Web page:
The More Important Things – 1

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Scripture Text – Luke 17

We start out this study with Jesus on His way to Jerusalem while He continues to teach His disciples and prepare them for what He would suffer there. But He was also preparing them for the time when He would no longer be with them and they would be ministering to others in His place. It was a critical period in their lives and there are important lessons for us to learn from the Lord’s teaching.

In this chapter, Luke recorded lessons that Jesus gave His disciples about some of the more important essentials of the Christian life: forgiveness, faithfulness, thankfulness, and preparedness.


Then He said to the disciples, “It is impossible that no offenses should come, but woe to him through whom they do come! It would be better for him if a millstone were hung around his neck, and he were thrown into the sea, than that he should offend one of these little ones. Take heed to yourselves. If your brother sins against you, rebuke him; and if he repents, forgive him. And if he sins against you seven times in a day, and seven times in a day returns to you, saying, ‘I repent,’ you shall forgive him.”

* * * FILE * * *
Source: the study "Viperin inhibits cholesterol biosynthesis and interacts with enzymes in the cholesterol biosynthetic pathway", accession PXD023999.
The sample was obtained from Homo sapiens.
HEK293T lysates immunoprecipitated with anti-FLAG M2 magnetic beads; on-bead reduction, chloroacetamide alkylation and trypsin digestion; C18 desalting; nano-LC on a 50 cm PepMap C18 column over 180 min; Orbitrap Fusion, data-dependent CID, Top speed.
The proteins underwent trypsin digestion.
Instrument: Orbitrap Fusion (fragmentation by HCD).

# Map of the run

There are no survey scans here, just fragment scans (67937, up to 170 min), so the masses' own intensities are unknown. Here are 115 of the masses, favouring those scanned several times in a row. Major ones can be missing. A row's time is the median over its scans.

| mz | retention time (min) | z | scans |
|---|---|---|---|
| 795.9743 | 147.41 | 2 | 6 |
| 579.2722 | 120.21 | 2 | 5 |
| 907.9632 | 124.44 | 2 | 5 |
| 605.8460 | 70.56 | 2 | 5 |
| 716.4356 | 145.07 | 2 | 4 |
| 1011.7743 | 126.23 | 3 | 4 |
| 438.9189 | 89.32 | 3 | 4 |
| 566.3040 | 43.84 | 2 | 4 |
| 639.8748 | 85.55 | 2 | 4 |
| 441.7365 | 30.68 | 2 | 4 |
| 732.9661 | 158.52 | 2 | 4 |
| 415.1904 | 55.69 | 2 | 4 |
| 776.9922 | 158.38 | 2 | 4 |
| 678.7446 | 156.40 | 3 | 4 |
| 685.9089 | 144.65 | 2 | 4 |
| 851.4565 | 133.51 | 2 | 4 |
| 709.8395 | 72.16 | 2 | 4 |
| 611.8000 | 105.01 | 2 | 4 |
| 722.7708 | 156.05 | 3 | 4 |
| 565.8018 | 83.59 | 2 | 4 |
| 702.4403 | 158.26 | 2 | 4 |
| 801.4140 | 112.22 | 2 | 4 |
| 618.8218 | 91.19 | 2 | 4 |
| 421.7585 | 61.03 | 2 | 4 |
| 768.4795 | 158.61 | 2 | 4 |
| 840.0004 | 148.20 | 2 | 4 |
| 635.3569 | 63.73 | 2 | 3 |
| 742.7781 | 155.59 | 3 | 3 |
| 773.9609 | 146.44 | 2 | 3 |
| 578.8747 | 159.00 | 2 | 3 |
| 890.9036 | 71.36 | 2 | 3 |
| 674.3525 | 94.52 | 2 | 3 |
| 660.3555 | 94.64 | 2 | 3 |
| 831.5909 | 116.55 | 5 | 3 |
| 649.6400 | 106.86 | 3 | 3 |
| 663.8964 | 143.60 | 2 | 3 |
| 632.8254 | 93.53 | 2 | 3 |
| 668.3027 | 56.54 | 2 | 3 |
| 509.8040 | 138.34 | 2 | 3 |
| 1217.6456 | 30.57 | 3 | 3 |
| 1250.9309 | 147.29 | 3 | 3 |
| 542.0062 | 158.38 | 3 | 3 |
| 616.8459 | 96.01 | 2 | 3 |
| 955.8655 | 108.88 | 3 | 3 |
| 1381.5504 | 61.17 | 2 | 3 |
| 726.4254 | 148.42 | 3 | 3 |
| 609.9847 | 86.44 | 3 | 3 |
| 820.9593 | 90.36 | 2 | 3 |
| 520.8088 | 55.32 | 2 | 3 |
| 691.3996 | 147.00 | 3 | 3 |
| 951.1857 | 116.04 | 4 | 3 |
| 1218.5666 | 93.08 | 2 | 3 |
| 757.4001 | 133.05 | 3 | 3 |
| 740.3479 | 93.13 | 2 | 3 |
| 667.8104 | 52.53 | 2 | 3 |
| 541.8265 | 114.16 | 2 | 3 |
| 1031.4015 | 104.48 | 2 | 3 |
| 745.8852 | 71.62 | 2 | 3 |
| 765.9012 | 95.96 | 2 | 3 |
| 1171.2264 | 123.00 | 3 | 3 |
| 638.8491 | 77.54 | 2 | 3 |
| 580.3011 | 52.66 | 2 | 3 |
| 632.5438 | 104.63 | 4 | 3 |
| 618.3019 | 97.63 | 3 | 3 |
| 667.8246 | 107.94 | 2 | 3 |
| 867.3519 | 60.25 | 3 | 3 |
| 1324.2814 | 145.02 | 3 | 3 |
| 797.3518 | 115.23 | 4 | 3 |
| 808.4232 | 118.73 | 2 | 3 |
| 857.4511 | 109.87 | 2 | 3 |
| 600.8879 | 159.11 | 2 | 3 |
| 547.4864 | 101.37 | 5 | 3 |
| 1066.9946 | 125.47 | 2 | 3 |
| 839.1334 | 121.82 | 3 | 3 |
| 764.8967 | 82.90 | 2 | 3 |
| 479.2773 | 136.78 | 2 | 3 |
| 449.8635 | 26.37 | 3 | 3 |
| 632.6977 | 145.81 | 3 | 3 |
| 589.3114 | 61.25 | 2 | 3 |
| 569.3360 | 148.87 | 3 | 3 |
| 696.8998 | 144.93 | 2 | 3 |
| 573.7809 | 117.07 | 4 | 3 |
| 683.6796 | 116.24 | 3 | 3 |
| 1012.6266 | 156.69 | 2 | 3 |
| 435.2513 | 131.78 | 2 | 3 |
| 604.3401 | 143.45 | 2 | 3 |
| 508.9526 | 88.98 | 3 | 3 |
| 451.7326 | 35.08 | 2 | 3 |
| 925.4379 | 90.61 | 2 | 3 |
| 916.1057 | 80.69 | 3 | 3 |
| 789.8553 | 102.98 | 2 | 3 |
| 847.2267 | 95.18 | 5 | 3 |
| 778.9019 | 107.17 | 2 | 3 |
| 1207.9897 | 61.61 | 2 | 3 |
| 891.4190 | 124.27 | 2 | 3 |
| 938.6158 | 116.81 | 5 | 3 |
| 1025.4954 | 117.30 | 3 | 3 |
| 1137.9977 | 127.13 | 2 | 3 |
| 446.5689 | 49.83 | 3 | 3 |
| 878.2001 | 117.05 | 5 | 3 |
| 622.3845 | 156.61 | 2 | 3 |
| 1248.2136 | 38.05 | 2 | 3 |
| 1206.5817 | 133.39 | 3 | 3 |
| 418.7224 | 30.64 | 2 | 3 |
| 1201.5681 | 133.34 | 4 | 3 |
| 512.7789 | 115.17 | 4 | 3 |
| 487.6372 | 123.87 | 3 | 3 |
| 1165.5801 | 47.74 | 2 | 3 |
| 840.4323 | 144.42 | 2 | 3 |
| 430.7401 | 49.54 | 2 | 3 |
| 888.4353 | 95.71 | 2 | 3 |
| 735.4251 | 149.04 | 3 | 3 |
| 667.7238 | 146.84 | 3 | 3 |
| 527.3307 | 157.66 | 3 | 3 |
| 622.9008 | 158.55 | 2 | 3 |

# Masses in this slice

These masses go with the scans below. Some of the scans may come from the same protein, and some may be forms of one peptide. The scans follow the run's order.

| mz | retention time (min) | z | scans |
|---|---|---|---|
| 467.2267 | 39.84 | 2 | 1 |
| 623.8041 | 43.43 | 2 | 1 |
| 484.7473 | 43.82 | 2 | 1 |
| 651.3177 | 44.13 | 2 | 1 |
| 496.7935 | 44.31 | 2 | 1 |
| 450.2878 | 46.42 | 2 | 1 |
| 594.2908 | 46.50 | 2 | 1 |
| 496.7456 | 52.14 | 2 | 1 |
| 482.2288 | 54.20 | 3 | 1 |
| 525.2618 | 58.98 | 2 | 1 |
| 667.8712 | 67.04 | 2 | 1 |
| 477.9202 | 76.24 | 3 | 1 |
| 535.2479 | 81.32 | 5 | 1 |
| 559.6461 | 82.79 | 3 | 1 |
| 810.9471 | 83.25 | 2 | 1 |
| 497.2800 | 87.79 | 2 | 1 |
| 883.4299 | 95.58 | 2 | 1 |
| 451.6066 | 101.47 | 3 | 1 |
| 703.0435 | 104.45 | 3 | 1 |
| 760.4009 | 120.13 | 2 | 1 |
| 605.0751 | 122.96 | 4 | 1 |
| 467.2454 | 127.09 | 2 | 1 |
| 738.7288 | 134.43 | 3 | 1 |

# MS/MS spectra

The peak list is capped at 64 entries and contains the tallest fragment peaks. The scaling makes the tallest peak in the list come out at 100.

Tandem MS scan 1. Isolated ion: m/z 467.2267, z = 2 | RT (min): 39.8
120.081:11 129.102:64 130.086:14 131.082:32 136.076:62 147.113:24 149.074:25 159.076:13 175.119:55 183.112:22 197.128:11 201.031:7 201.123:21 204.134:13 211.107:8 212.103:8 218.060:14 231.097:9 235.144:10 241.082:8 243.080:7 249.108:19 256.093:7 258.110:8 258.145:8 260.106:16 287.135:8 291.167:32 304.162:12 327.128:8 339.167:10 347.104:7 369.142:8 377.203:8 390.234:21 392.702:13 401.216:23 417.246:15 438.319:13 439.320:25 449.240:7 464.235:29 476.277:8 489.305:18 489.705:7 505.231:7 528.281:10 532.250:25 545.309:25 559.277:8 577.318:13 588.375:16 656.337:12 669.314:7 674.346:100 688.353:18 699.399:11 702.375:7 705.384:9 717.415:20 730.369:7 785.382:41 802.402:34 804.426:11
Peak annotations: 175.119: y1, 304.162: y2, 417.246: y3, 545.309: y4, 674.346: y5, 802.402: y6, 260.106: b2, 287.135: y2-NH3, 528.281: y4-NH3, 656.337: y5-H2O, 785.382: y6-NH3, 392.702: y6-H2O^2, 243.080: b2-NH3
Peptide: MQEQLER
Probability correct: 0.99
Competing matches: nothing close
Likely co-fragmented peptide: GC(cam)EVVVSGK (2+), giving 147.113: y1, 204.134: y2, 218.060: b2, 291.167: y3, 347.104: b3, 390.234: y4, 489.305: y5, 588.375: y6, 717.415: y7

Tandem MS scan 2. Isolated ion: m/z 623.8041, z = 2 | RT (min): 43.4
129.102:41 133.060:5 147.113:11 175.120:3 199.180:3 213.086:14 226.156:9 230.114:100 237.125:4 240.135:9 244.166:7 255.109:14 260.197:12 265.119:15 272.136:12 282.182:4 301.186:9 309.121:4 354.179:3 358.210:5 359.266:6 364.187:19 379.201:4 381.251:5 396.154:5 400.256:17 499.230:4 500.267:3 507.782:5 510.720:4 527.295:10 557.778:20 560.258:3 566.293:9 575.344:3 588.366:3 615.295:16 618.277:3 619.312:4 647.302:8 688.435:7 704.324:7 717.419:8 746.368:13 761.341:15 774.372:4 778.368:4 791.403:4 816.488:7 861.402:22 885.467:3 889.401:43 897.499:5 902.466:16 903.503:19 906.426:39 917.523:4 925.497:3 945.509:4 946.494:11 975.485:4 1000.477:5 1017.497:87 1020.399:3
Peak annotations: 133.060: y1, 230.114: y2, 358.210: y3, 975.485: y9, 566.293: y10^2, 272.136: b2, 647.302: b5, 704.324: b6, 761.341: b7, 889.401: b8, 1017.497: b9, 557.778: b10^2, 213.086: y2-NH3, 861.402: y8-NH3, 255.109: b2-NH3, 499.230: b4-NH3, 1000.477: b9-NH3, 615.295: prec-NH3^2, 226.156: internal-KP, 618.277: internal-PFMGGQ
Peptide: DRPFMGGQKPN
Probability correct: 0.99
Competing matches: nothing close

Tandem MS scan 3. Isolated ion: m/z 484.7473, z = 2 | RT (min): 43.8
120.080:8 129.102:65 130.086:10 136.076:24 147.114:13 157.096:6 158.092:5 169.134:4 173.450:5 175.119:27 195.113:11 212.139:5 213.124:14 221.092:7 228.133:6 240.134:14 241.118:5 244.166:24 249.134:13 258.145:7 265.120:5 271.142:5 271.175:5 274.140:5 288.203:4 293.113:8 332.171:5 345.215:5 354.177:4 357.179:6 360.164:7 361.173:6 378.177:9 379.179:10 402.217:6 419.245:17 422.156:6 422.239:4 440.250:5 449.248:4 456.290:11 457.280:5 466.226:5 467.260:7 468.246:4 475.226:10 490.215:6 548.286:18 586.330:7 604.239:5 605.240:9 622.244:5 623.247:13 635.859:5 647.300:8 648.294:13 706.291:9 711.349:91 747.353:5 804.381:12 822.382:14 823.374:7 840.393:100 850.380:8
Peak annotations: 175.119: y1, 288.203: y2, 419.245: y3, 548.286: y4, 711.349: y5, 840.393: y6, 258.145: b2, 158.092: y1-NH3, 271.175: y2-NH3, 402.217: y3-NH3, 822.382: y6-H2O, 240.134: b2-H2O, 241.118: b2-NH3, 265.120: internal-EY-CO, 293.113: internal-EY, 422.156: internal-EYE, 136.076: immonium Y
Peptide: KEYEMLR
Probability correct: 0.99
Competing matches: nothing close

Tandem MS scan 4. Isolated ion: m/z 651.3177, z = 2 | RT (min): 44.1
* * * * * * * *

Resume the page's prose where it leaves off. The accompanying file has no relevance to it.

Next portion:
And the apostles said to the Lord, “Increase our faith.”

So the Lord said, “If you have faith as a mustard seed, you can say to this mulberry tree, ‘Be pulled up by the roots and be planted in the sea,’ and it would obey you.” – Luke 17:1-6.

Jesus had just warned the Pharisees about the sin of loving money (Luke 16:14–31), so then He turned to His disciples to warn them about possible sins in their lives, for occasions to stumble (offenses) are an unfortunate part of life. After all, we are all sinners living in a sinful world. But we must take heed not to cause others to stumble into sin, for it is a serious thing to sin against a fellow believer and tempt him or her to sin (Romans 14:13; 1 Corinthians 10:32; 1 John 2:10).

By “these little ones,” Jesus was referring not only to children but also to young believers (no matter their age) who were learning how to follow the Lord (Matthew 18:1–6; Luke 10:21). Since verses 1–10 are part of a context that begins with Luke 15:1, “little ones” would include the publicans and sinners who had come to believe in Jesus Christ. The Pharisees had criticized Jesus, and this might well have caused these new believers to stumble. So serious is this sin that a person would be better off cast alive into the depths of the sea, never to be seen again, than to deliberately cause others to stumble and sin.

But suppose you are not the one who does the sinning. Suppose another believer sins against you. Jesus anticipated this question and instructed us what to do. First, we must have a personal concern for each other and obey His warning, “Take heed to yourselves.” This means that we should lovingly watch over each other and do all we can to keep one another from sinning.

et forgiveness

If a brother or sister does sin against us, we should give a private loving rebuke. Our tendency might be to feel hurt down inside, nurse a grudge, and then tell others what happened to us, but this is the wrong approach (see Matthew 18:15–20). “Speaking the truth in love” (Ephesians 4:15) is the first step toward solving personal differences.